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21-yr-old gets 6 months for running over 7
April 13, 2007 16:40 IST
Last Updated: April 13, 2007 17:57 IST
In a controversial judgment, a businessman's son, charged with killing seven labourers by running them over with his car, was on Friday sentenced to a mere six months in jail.
Alister Pereira, 21, was found guilty of causing death due to negligence not amounting to culpable homicide (Section 304-A) and causing injuries (Section 337 of IPC) by Additional Sessions Judge A P Mishra, who criticised the police for their 'casual' investigation.
The sentence evoked protests from some lawyers and civil rights activists who said that this was yet another case of malfunctioning of the criminal justice system in the country after similar instances in Delhi and elsewhere in the recent past.
Pereira, an engineering diploma holder, was charged with fatally running over seven labourers sleeping on a pavement in suburban Bandra in November 2006 under the influence of liquor.
The judge ordered Pereira to pay a fine of Rs five lakh, to be distributed among the next of kin of the deceased and eight injured.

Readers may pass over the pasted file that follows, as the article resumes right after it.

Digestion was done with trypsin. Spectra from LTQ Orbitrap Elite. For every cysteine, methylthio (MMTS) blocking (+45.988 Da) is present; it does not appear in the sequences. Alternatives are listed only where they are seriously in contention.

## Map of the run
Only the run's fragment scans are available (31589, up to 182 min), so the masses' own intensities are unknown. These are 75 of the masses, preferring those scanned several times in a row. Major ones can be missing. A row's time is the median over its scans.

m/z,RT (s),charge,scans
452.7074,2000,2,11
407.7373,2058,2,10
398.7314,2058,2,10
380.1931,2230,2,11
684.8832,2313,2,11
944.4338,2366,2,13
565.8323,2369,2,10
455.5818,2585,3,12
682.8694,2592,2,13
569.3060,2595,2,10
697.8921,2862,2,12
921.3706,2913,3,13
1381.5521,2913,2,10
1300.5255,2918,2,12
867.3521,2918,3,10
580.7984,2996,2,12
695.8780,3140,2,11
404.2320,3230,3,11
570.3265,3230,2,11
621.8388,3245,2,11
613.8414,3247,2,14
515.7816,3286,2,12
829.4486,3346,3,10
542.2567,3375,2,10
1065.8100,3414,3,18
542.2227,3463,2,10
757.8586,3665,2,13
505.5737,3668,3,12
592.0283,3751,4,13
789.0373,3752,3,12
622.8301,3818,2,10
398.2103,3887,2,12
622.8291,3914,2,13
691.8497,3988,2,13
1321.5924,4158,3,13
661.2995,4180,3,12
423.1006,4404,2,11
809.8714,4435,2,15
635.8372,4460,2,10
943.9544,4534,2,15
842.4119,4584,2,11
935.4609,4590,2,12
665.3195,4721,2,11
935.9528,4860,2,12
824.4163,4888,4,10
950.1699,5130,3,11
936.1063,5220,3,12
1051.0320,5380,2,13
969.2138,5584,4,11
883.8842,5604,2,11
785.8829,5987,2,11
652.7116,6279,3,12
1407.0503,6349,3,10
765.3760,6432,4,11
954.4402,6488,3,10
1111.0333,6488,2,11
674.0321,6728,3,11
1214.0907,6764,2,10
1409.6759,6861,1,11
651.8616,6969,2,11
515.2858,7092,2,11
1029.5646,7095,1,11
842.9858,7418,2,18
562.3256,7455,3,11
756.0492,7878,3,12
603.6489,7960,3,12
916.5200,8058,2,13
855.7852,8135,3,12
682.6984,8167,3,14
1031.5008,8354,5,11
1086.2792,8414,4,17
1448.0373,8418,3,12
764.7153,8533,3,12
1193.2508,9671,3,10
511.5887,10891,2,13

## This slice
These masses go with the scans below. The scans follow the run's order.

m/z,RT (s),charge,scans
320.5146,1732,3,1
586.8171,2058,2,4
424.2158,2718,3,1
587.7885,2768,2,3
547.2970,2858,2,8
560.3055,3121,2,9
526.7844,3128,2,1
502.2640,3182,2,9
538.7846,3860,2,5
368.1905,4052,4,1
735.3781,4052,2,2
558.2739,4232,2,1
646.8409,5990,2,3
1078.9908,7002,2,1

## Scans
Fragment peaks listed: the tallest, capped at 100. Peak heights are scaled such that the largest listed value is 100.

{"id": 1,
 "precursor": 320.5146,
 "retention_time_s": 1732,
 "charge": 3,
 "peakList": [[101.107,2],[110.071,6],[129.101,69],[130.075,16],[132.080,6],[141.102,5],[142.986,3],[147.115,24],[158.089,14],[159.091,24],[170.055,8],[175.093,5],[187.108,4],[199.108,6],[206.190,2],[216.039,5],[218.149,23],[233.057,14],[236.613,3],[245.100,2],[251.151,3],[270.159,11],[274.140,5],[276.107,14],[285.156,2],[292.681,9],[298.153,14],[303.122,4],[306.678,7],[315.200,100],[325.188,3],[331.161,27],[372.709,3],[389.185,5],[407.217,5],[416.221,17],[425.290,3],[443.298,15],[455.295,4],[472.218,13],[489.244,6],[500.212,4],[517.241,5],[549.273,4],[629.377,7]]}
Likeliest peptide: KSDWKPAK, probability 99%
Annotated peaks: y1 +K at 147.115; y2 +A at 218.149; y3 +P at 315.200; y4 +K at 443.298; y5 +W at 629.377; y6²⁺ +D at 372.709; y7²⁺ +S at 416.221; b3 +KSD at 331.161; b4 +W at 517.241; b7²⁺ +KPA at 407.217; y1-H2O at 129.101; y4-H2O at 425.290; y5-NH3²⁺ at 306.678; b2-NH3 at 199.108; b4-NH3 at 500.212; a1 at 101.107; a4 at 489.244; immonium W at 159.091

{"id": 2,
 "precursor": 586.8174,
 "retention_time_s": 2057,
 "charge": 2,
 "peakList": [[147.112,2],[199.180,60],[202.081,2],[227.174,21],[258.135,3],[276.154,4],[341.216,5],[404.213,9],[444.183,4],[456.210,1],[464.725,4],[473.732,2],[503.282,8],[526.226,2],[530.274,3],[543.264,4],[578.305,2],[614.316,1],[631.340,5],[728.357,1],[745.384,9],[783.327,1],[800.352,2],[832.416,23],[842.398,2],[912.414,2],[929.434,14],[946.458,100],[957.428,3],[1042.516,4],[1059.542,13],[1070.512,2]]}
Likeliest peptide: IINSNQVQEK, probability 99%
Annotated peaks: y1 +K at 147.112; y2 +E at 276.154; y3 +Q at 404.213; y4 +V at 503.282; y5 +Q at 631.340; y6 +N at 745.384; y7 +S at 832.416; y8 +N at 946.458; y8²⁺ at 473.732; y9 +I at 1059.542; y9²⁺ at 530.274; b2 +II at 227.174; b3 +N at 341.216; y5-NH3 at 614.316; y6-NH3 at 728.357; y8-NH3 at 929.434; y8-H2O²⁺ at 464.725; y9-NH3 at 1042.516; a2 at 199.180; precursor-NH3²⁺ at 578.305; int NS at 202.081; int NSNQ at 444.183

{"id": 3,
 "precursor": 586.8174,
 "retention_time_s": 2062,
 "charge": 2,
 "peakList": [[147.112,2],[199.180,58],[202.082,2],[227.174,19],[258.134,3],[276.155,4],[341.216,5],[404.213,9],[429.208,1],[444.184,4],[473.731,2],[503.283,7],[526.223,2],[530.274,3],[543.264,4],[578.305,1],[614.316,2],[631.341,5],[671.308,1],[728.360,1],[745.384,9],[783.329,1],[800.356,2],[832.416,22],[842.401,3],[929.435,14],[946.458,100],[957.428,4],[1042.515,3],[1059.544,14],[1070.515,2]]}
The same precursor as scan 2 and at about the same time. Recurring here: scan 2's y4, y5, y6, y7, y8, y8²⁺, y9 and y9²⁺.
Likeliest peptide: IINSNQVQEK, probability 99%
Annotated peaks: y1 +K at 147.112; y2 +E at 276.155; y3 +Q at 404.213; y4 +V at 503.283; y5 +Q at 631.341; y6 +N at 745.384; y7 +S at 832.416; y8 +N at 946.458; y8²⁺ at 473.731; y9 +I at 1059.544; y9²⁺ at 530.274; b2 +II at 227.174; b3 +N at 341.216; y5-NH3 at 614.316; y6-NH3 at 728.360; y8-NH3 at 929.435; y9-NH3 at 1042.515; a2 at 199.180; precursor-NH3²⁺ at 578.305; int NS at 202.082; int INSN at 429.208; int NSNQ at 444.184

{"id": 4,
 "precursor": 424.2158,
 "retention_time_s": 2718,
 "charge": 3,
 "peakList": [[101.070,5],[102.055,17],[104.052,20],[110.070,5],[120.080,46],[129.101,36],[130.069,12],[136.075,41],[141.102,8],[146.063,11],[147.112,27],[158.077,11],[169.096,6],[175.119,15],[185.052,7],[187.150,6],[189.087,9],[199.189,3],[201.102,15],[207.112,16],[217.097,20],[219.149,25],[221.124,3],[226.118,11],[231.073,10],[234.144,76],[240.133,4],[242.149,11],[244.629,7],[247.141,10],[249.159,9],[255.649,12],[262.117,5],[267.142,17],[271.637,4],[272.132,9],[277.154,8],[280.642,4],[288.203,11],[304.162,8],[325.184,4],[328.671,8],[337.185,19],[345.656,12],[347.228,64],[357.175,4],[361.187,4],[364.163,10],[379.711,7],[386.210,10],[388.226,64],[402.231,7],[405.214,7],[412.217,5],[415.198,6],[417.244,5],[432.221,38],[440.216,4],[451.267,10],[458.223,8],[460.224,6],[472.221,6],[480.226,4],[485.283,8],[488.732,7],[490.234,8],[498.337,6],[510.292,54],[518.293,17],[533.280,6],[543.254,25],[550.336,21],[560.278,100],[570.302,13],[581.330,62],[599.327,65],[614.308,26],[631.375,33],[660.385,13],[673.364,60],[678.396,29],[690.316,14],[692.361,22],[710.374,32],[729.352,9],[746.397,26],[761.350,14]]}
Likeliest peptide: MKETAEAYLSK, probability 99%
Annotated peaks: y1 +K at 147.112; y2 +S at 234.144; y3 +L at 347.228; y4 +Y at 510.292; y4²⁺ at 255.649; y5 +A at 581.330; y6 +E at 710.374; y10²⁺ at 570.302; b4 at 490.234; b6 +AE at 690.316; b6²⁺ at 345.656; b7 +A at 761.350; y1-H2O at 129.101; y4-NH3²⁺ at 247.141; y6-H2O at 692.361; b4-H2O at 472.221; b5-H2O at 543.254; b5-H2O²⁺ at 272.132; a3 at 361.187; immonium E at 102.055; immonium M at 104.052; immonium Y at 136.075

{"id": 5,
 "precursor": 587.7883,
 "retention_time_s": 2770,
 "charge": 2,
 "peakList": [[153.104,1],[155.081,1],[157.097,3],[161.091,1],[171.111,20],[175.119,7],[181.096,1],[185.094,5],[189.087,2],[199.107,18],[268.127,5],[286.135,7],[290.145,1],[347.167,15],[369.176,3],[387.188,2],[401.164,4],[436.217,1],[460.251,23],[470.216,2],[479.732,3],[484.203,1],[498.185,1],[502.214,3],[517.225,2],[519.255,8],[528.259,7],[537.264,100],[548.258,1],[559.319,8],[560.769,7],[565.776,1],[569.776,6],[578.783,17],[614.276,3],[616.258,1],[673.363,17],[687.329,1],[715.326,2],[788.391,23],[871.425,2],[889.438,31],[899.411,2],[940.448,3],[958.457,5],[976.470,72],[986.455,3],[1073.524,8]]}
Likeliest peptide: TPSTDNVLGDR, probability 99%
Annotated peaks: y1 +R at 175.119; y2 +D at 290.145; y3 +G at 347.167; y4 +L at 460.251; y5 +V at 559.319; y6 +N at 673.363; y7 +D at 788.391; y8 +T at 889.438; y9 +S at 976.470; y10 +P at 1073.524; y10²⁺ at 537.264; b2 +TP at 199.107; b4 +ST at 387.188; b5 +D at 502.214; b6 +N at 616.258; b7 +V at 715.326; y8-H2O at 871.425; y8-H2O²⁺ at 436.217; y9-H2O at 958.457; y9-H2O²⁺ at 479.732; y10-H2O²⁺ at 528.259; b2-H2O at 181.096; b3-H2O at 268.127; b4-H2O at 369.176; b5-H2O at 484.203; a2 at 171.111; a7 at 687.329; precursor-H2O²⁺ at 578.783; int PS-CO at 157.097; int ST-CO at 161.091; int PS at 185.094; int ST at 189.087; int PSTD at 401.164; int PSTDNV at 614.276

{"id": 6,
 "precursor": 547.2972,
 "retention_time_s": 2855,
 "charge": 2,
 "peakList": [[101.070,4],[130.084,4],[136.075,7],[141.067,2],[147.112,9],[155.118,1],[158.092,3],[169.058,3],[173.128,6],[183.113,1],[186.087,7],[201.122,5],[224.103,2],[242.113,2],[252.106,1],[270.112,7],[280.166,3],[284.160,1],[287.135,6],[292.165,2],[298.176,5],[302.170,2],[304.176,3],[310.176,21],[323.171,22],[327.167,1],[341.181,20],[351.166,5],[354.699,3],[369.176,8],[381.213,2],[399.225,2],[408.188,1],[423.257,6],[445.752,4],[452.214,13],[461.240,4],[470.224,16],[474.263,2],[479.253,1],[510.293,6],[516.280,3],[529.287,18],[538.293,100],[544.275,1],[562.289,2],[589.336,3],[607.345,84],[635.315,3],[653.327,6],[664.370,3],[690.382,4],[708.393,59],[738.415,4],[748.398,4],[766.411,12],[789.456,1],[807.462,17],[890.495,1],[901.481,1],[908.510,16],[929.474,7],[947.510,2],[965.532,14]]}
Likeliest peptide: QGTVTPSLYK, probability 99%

He was also awarded a sentence of 15 days for causing injury. Both sentences are to run concurrently. However, he was given one month time for appealing to the high court.
The court found there was sufficient evidence to hold Pereira guilty under sections 304 (a) and 337 of IPC. The judge said the police had carried out a very casual investigation and the prosecution failed to show that grievous injuries had been caused.
Correct photographs of the accident were not produced and material evidence required to be collected was not done by the police, he said.
The Pereira case brought to focus several other hit-and-run cases involving influential people involved in such accidents who activists feel get away with light punishments.
While the case of actor Salman Khan, who has been accused of killing a person sleeping on the pavement in the city by his rash driving on the night of September 28, 2002, was still on, there were other cases involving prominent personalities in which the sentences were considered lenient.